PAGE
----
One CNA offered a clear explanation of the sequence of events on the evening of the resident’s elopement. They found the resident “walking up 49th Street,” at “about 8 o’clock at night.” The CNA’s full story regarding the resident’s elopement contradicts the facility’s report:

  • I don’t remember him ever falling, but he would wander in and out of everyone’s rooms. It’s just the dementia. There is only so much we can do because of how many people we have to take care of. But anyways, his aide that night checked on [the resident] because he was on the 15-minute checks, then asked me to help him change another resident because that resident was being combative. When we were done [the other staff member] went and checked on [the resident]. Then, he came back to me and said, “Hey! can you help me find [this resident], he’s not in his room.”
  • We couldn’t find him in any of the other rooms on the second floor. He wasn’t in the utility rooms; he was nowhere. So we checked on the third floor because he could’ve got on the elevator with someone…we have people coming on and off our unit all the time, but we couldn’t find him on the third floor either…. We told the staff up there and they said, “Let’s check the entire building.” We checked on the first floor; we checked outside and still couldn’t find him. So, then I said let me get in my truck and look for him. I found him as soon as I got onto 49th Street. I saw him walking by the stop light to the left when you are pulling out of the facility’s parking lot. He was by the intersection at the light.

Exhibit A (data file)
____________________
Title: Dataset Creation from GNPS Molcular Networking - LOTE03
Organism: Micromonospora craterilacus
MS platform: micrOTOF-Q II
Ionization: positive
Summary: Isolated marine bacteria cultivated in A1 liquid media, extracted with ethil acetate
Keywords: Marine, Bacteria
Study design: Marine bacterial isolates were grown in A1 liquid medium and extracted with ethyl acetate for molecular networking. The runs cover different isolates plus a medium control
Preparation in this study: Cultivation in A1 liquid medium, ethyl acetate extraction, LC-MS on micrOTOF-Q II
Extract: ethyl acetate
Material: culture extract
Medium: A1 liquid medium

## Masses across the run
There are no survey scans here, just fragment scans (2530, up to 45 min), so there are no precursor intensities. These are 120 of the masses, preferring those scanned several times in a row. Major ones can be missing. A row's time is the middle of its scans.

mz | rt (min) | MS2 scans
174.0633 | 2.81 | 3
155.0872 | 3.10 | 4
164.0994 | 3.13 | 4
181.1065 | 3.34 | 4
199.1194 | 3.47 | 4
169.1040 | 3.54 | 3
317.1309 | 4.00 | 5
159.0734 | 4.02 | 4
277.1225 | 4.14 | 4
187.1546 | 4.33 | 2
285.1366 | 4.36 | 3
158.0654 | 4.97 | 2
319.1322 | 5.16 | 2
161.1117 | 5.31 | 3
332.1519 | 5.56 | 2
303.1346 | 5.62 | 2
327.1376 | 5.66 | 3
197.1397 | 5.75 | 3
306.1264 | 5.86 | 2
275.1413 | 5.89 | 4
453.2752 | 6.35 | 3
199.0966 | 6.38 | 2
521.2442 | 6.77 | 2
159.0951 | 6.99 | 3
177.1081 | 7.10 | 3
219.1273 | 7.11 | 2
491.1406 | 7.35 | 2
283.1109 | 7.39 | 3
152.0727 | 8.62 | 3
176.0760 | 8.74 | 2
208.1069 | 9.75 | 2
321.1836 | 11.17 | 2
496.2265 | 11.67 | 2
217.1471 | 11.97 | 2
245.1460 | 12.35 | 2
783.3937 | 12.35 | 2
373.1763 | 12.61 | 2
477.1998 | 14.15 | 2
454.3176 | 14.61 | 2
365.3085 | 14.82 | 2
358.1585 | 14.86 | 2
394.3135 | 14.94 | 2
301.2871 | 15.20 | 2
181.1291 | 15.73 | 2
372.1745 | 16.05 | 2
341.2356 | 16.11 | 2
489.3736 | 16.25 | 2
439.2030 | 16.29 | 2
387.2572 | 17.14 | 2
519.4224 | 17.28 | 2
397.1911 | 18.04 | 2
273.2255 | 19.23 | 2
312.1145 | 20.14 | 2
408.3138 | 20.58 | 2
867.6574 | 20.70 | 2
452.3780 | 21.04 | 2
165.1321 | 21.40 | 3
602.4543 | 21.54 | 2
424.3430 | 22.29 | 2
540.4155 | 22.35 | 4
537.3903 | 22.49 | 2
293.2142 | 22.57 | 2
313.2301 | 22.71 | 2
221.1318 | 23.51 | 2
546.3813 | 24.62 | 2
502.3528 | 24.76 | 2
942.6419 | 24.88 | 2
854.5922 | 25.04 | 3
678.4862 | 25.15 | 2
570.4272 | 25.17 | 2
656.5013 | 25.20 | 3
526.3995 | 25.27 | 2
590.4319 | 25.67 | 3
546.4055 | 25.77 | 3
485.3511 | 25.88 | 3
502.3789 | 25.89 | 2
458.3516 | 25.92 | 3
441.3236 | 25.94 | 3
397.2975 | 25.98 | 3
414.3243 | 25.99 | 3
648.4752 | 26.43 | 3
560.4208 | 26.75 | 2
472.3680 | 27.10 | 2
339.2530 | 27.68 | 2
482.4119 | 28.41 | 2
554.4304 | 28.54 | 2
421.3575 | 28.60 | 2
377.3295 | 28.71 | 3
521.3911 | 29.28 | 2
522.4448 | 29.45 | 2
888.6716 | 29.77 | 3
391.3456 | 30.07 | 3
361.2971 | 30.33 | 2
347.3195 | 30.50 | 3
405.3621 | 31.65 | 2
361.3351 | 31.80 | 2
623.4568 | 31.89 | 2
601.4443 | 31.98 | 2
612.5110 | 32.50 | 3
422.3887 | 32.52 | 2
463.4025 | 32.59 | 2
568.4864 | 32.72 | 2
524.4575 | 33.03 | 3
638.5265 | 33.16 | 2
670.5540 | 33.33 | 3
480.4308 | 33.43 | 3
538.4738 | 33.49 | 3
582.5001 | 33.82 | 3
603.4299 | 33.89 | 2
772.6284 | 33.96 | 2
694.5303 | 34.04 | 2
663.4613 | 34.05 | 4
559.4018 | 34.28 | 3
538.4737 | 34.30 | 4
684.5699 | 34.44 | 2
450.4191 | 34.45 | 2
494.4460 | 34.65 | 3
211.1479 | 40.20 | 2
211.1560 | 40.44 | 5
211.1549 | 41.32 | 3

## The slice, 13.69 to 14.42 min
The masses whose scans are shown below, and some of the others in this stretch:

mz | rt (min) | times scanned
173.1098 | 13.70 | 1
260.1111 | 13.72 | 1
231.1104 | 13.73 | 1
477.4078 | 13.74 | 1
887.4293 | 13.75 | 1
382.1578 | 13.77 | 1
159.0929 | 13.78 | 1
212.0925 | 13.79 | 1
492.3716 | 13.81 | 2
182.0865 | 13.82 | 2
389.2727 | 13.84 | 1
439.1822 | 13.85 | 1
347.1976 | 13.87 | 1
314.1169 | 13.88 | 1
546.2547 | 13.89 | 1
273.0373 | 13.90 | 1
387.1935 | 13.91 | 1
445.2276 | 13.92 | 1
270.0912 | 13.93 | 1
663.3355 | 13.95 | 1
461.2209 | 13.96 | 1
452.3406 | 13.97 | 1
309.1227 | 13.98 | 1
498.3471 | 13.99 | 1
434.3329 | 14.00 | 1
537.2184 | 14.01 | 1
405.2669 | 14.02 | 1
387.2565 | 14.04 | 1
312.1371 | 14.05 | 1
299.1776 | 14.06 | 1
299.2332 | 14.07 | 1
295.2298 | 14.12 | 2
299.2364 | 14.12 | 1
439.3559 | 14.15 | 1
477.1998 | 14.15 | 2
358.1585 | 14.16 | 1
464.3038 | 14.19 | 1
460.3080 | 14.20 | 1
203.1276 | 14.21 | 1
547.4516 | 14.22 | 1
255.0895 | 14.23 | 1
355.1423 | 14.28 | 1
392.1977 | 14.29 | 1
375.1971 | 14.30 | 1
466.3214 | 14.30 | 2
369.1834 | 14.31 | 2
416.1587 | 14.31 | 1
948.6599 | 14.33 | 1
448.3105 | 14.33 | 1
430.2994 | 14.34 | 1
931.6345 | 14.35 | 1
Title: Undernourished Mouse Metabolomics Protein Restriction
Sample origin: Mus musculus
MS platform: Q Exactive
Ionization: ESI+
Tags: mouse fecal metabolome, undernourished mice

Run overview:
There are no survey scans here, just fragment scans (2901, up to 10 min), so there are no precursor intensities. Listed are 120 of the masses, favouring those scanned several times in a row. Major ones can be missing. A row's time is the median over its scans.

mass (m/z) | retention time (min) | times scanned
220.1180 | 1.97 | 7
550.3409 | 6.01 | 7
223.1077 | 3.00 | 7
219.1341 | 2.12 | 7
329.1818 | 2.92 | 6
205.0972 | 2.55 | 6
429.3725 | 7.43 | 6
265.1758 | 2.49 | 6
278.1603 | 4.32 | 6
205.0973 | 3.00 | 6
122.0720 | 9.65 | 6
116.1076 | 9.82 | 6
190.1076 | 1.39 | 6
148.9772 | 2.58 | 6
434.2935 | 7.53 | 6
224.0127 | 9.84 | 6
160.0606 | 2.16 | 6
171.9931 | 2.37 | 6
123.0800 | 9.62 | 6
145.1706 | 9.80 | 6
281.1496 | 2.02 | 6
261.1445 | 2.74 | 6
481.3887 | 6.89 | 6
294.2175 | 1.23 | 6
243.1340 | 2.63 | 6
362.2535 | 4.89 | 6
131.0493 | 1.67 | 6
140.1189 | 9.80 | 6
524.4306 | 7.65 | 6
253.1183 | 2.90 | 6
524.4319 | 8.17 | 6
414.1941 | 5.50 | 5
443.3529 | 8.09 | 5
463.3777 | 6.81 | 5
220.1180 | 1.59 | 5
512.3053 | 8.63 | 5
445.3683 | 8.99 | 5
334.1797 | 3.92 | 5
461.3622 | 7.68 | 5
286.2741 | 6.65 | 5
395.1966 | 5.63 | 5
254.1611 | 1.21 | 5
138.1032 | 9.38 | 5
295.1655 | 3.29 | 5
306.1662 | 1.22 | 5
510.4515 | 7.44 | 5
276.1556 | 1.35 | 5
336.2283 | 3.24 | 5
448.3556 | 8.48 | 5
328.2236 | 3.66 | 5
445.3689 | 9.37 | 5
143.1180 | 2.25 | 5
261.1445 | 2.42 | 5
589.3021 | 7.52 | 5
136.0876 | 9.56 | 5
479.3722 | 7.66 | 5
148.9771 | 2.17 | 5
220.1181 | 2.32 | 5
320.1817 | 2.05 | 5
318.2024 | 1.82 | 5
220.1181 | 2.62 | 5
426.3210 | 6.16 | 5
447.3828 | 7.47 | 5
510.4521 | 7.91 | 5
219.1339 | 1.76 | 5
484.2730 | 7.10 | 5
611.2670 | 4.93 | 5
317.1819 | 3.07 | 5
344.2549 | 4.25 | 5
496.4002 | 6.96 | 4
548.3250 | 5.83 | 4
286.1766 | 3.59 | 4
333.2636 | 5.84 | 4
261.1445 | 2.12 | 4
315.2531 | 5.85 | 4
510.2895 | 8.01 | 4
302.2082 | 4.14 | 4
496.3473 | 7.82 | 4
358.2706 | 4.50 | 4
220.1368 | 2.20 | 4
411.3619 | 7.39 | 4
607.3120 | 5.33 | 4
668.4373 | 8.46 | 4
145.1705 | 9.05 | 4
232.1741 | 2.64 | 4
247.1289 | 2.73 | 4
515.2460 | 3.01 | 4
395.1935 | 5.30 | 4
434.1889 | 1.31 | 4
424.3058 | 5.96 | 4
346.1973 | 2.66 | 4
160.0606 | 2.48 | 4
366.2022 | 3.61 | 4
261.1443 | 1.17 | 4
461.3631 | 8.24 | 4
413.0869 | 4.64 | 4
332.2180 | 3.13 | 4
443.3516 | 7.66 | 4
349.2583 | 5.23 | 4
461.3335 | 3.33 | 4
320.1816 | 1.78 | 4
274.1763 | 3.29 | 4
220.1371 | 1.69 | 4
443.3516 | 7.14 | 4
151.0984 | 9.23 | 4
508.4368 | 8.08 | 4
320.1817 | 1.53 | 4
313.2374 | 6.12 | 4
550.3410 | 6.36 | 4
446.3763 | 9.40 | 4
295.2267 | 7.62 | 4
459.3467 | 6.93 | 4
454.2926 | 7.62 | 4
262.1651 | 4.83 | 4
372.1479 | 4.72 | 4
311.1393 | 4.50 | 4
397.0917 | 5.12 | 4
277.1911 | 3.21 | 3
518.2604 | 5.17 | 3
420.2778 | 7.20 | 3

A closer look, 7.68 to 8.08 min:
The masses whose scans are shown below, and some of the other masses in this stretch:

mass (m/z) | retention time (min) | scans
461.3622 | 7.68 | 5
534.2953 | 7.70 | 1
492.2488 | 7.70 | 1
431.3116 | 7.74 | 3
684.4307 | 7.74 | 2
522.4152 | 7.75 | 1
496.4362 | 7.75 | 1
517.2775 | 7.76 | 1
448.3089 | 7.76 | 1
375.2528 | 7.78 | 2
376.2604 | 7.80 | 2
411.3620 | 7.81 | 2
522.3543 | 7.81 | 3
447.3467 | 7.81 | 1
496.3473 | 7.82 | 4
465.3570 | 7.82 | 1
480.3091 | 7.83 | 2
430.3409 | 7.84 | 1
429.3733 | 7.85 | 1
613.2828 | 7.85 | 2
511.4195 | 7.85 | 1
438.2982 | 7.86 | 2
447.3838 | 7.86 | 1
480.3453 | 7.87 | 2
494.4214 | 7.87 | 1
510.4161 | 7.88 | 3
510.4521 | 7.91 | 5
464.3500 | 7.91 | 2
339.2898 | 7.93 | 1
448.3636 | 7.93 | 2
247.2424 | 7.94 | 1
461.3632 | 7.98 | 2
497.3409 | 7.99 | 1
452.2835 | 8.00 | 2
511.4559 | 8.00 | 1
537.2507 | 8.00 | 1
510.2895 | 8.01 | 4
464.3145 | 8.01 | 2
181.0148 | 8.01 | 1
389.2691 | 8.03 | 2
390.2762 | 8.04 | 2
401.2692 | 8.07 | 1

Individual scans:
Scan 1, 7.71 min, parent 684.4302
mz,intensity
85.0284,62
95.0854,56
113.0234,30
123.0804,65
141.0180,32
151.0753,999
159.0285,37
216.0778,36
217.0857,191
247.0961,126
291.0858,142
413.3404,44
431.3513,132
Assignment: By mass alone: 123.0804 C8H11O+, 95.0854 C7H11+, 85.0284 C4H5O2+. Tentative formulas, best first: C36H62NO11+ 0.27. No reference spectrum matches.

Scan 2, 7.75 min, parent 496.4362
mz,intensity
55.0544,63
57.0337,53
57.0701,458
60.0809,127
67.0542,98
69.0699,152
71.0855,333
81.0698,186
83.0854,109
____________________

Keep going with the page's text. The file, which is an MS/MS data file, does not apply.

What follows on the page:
• I asked “Where are you going?” and he said he was going home, he wanted to drink. I was able to get him in my truck and I brought him back. He wasn’t hurt or anything, so I brought him back up to his room on the second floor and his nurse, [a Registered Nurse (RN)], and I did an incident report…. [The resident] wasn’t gone long, maybe about 5 minutes because as soon as I got in my truck and got on the street I saw him.

The staff members involved acted quickly, trying to find the resident as soon as it became clear that he was not on his own floor. However, the CNA also mentions that they were overworked and had a lot of people to take care of: “There is only so much that we can do.” It is essential that nursing homes have adequate staff to care for each resident’s needs.

The Care Center at Pinellas Park put this resident in danger by allowing him to exit the facility without supervision or help, “putting [the resident] at risk of physical harm.” The resident crossed six lanes of traffic before a nursing staff member found him and was able to return him to the facility. The nursing home had an obligation to the resident as well as his family to provide a secure, reliable environment. Nursing homes are responsible for residents’ health and should put every measure in place to ensure the safety of residents.

If you suspect nursing home abuse, we will provide a free, confidential case evaluation with no obligation to hire us. We treat our clients with compassion and aggressively represent their rights, making nursing homes take responsibility for abuse. Distasio Law Firm has the expertise and ability to advocate for victims of nursing home abuse and neglect, even if a case goes to trial.